Group weaves sleeping mats for Carbondale homeless



(Paul Moseley/Fort Worth Star-Telegram/MCT)

By Amelia Blakely

Every Tuesday, 62-year-old Brenda Johnson can be found at St. Andrew’s Episcopal Church, along with six to eight other women, weaving plastic bags into sleeping mats for Carbondale’s homeless.

Johnson, a native of Hurst, said until recently, she was working seven days a week cleaning houses. She stopped because she had to go on disability assistance, relying on the support of family, friends and landlords to make ends meet.

Not everyone is fortunate enough to be able to rely on the people around them in times of need, Johnson said.


“We’re all one paycheck away,” Johnson said.

She said that is why she decided to get involved in the mat-weaving project back in May.

The women fold, cut, knot together and crochet “plarn” — plastic yarn — into sleeping mats about six by eight feet in size. Anywhere between 500 and 600 plastic bags are needed for one mat, and so far the group has made 25 mats from the bags donated by community members and other local churches.

Mat-weaver Rosanne Roster, of Carterville, said homelessness is getting worse across the region because of the decline of the local economy, which was accelerated by the two-year state budget impasse that ended in July.

In 2016, 49.3 percent of Carbondale’s population lived in poverty, according to the U.S. Census Bureau.

The group began when the Rev. Kathryn Jeffrey at St. Andrew’s stumbled upon a how-to on the internet for making satchels from plastic bags. She said she asked the tutorial’s creator, Michelle Green, to modify it to make mats.  

Jeffrey, who has been with the church since 2014, said the project appealed to her because it combines three good deeds: recycling, charitable giving and bringing community members together socially.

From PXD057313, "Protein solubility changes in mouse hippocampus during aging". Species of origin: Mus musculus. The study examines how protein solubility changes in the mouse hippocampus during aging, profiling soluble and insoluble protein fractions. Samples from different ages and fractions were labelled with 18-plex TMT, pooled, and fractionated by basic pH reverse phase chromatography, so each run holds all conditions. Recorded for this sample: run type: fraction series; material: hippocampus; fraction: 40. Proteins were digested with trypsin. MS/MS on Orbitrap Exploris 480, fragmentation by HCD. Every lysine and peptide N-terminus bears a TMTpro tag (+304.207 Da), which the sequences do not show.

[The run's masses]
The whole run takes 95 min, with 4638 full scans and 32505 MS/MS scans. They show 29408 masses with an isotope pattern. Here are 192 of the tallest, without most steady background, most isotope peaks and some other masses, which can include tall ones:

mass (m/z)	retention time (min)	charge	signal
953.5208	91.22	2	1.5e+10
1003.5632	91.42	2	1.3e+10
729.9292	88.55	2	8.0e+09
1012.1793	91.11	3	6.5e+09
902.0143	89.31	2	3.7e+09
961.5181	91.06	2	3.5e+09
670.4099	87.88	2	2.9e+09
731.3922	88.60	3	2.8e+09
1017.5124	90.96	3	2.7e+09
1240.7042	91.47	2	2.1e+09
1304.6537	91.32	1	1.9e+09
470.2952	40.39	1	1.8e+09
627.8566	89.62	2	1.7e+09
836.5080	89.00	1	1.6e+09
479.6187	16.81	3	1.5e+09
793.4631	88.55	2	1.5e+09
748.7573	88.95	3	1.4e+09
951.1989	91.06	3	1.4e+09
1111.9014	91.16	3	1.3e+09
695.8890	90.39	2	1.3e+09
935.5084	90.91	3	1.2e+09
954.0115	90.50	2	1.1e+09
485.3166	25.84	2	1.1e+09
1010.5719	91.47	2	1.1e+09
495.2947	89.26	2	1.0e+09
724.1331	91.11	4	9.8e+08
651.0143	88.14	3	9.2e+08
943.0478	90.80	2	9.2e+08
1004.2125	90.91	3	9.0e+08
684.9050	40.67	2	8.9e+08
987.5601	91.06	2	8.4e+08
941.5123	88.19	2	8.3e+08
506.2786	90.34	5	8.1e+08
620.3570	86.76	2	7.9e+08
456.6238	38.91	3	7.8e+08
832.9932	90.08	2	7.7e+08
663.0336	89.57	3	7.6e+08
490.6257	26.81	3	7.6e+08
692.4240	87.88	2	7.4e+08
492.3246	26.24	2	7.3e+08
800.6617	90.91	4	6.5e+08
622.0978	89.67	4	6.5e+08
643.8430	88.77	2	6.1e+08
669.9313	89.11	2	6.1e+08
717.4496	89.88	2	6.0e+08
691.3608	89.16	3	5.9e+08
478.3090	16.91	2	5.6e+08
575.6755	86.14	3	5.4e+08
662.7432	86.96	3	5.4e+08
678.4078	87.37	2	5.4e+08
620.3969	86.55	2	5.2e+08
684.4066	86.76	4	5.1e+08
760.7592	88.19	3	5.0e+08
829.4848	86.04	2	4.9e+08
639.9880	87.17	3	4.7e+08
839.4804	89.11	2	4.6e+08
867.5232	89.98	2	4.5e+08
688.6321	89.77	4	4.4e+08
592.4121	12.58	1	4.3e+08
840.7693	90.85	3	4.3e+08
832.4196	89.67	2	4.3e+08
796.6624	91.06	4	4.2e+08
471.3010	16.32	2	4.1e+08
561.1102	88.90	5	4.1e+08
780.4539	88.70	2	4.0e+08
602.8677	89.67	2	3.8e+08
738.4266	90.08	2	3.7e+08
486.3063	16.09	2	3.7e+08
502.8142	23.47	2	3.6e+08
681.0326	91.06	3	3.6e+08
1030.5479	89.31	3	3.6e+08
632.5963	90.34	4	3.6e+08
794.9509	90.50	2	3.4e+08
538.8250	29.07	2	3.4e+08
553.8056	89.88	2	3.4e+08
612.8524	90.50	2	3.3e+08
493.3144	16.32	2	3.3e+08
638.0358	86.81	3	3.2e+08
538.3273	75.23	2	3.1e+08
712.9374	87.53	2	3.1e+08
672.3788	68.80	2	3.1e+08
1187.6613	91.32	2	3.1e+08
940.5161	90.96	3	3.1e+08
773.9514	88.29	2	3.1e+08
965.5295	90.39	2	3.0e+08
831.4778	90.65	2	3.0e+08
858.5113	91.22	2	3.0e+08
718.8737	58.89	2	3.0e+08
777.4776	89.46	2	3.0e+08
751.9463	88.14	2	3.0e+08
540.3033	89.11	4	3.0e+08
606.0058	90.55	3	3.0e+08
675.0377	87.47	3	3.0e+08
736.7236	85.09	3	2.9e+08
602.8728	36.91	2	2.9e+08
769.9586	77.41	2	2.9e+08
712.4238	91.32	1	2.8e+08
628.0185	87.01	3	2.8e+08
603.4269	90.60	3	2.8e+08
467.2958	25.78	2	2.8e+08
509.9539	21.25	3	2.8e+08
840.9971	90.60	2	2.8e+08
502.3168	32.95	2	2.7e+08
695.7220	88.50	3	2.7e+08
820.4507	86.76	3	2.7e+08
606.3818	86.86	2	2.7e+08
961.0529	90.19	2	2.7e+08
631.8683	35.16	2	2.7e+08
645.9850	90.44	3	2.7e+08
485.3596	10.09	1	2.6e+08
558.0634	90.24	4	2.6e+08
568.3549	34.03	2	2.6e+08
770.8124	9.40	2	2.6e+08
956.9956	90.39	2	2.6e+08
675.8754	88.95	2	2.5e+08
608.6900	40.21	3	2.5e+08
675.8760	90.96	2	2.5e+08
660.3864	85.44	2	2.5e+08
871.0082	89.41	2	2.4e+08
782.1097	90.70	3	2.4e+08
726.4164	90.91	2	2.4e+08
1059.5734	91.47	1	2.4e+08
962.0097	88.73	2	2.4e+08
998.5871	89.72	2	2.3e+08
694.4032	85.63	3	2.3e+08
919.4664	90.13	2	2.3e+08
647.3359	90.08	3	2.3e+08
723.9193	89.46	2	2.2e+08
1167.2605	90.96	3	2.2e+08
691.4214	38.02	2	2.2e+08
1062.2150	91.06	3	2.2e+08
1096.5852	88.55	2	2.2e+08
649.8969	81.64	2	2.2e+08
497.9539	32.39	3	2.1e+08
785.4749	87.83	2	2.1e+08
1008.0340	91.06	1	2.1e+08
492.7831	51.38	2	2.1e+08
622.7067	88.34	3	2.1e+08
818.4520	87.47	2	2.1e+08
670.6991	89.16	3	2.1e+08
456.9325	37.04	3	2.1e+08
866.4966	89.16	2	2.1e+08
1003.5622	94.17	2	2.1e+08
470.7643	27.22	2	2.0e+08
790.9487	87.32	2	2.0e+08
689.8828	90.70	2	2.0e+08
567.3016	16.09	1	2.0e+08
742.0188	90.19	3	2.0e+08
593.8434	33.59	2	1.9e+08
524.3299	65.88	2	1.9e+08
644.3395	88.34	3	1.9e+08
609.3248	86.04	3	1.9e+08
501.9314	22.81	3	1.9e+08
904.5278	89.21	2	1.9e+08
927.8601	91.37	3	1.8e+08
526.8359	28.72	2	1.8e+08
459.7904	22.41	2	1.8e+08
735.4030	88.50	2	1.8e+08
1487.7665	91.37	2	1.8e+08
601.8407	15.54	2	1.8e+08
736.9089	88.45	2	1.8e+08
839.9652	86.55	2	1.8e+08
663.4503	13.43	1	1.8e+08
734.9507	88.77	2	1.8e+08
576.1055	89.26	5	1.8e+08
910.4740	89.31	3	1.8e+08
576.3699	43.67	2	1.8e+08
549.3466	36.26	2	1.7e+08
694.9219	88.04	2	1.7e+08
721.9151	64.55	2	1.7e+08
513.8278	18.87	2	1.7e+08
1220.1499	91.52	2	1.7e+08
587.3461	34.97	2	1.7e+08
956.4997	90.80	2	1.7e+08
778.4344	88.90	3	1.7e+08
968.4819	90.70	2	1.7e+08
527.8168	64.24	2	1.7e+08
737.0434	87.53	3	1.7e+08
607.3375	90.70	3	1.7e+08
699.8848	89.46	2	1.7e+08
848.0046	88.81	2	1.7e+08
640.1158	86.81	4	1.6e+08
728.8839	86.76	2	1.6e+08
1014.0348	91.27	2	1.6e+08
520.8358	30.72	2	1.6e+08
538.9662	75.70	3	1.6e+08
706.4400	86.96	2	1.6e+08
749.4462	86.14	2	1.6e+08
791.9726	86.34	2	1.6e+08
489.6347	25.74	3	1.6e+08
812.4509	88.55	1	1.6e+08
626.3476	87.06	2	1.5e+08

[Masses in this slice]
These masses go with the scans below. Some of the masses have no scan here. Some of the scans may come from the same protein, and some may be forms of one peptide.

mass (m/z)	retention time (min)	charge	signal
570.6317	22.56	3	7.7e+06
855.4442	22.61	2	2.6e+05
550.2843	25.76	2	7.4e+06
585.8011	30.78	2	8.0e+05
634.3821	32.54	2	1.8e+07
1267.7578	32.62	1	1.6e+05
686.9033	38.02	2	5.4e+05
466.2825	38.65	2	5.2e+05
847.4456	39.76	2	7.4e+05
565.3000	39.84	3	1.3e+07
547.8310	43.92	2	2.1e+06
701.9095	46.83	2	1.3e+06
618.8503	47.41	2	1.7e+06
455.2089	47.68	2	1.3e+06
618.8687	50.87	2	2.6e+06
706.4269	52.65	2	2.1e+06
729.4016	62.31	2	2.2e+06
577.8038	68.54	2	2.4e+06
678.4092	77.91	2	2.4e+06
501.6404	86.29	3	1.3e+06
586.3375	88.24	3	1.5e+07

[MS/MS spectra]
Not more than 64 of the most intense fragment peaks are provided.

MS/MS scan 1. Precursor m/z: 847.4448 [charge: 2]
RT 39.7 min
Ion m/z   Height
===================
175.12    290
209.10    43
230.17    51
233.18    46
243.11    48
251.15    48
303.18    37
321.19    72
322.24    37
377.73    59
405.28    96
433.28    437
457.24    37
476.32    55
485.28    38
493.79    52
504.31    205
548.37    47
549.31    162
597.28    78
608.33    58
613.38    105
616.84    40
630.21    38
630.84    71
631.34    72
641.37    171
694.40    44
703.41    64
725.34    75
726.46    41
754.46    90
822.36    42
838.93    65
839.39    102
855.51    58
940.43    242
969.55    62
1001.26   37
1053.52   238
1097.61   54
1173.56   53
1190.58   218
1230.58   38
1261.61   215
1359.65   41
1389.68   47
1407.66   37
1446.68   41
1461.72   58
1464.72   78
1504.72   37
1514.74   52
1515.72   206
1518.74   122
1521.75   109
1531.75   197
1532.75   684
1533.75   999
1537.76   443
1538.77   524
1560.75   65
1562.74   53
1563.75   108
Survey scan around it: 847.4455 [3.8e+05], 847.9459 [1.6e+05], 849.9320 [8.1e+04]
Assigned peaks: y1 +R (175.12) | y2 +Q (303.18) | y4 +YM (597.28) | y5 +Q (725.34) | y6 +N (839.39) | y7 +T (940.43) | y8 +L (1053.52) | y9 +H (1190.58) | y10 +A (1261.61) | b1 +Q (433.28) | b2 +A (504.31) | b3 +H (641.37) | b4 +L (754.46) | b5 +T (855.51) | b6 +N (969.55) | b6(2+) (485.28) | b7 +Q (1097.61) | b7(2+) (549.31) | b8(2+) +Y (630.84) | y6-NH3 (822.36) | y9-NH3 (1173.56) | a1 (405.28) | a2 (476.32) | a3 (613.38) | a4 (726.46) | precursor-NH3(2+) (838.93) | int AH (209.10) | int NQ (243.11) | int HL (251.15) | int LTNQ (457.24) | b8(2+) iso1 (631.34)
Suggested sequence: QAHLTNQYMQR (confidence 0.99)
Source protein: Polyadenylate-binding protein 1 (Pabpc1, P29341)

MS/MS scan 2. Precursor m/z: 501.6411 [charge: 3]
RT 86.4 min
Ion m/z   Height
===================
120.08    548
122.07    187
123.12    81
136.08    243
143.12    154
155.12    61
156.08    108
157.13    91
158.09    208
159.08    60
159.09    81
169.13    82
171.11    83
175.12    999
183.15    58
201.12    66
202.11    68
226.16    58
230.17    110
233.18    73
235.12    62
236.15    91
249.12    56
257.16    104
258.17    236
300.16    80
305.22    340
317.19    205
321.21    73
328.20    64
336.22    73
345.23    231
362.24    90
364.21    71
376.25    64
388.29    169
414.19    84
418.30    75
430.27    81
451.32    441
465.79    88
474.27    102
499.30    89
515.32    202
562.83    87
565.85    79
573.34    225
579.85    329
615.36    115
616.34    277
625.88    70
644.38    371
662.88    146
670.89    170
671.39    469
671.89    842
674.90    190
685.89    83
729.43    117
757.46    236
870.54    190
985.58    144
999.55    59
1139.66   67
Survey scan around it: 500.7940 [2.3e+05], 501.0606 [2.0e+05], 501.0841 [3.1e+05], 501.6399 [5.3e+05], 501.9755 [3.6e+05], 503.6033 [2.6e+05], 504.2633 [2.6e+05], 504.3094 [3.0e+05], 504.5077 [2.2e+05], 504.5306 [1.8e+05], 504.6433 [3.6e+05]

“With three good things in its favor, it seemed to me that we needed to get going on it,” Jeffrey said.

When they are finished, the mats are distributed to local homeless shelters and food pantries, she said.

Local shelters tend to fill up quickly, and Jeffrey said when they can’t house any more people they give homeless people the mats so they don’t leave empty-handed.

The mats provide a dry place for the homeless or impoverished people to rest their heads at night. They are water-resistant, and the plastic prevents lice and other parasites from burrowing into the material, said Sheryl Browning, a volunteer from Carbondale.

They are also lightweight and durable, making it easy for the homeless to carry them, she said.

Roster said people might not be aware that homelessness is an issue in southern Illinois, which could be due to a lack of media attention and inadequate government assistance for the impoverished.

“The government feels homelessness is important, but not as important as other things,” Roster said.

The group gathers at St. Andrew’s every Tuesday from 10 a.m. to 12 p.m. to weave the mats, and they welcome all community members and students. From 5 p.m. to 7 p.m. on the first Sunday of every month, special weaving sessions are held for students who want to lend a hand.

Staff writer Amelia Blakely can be reached at [email protected] or on Twitter @AmeilaBlakely.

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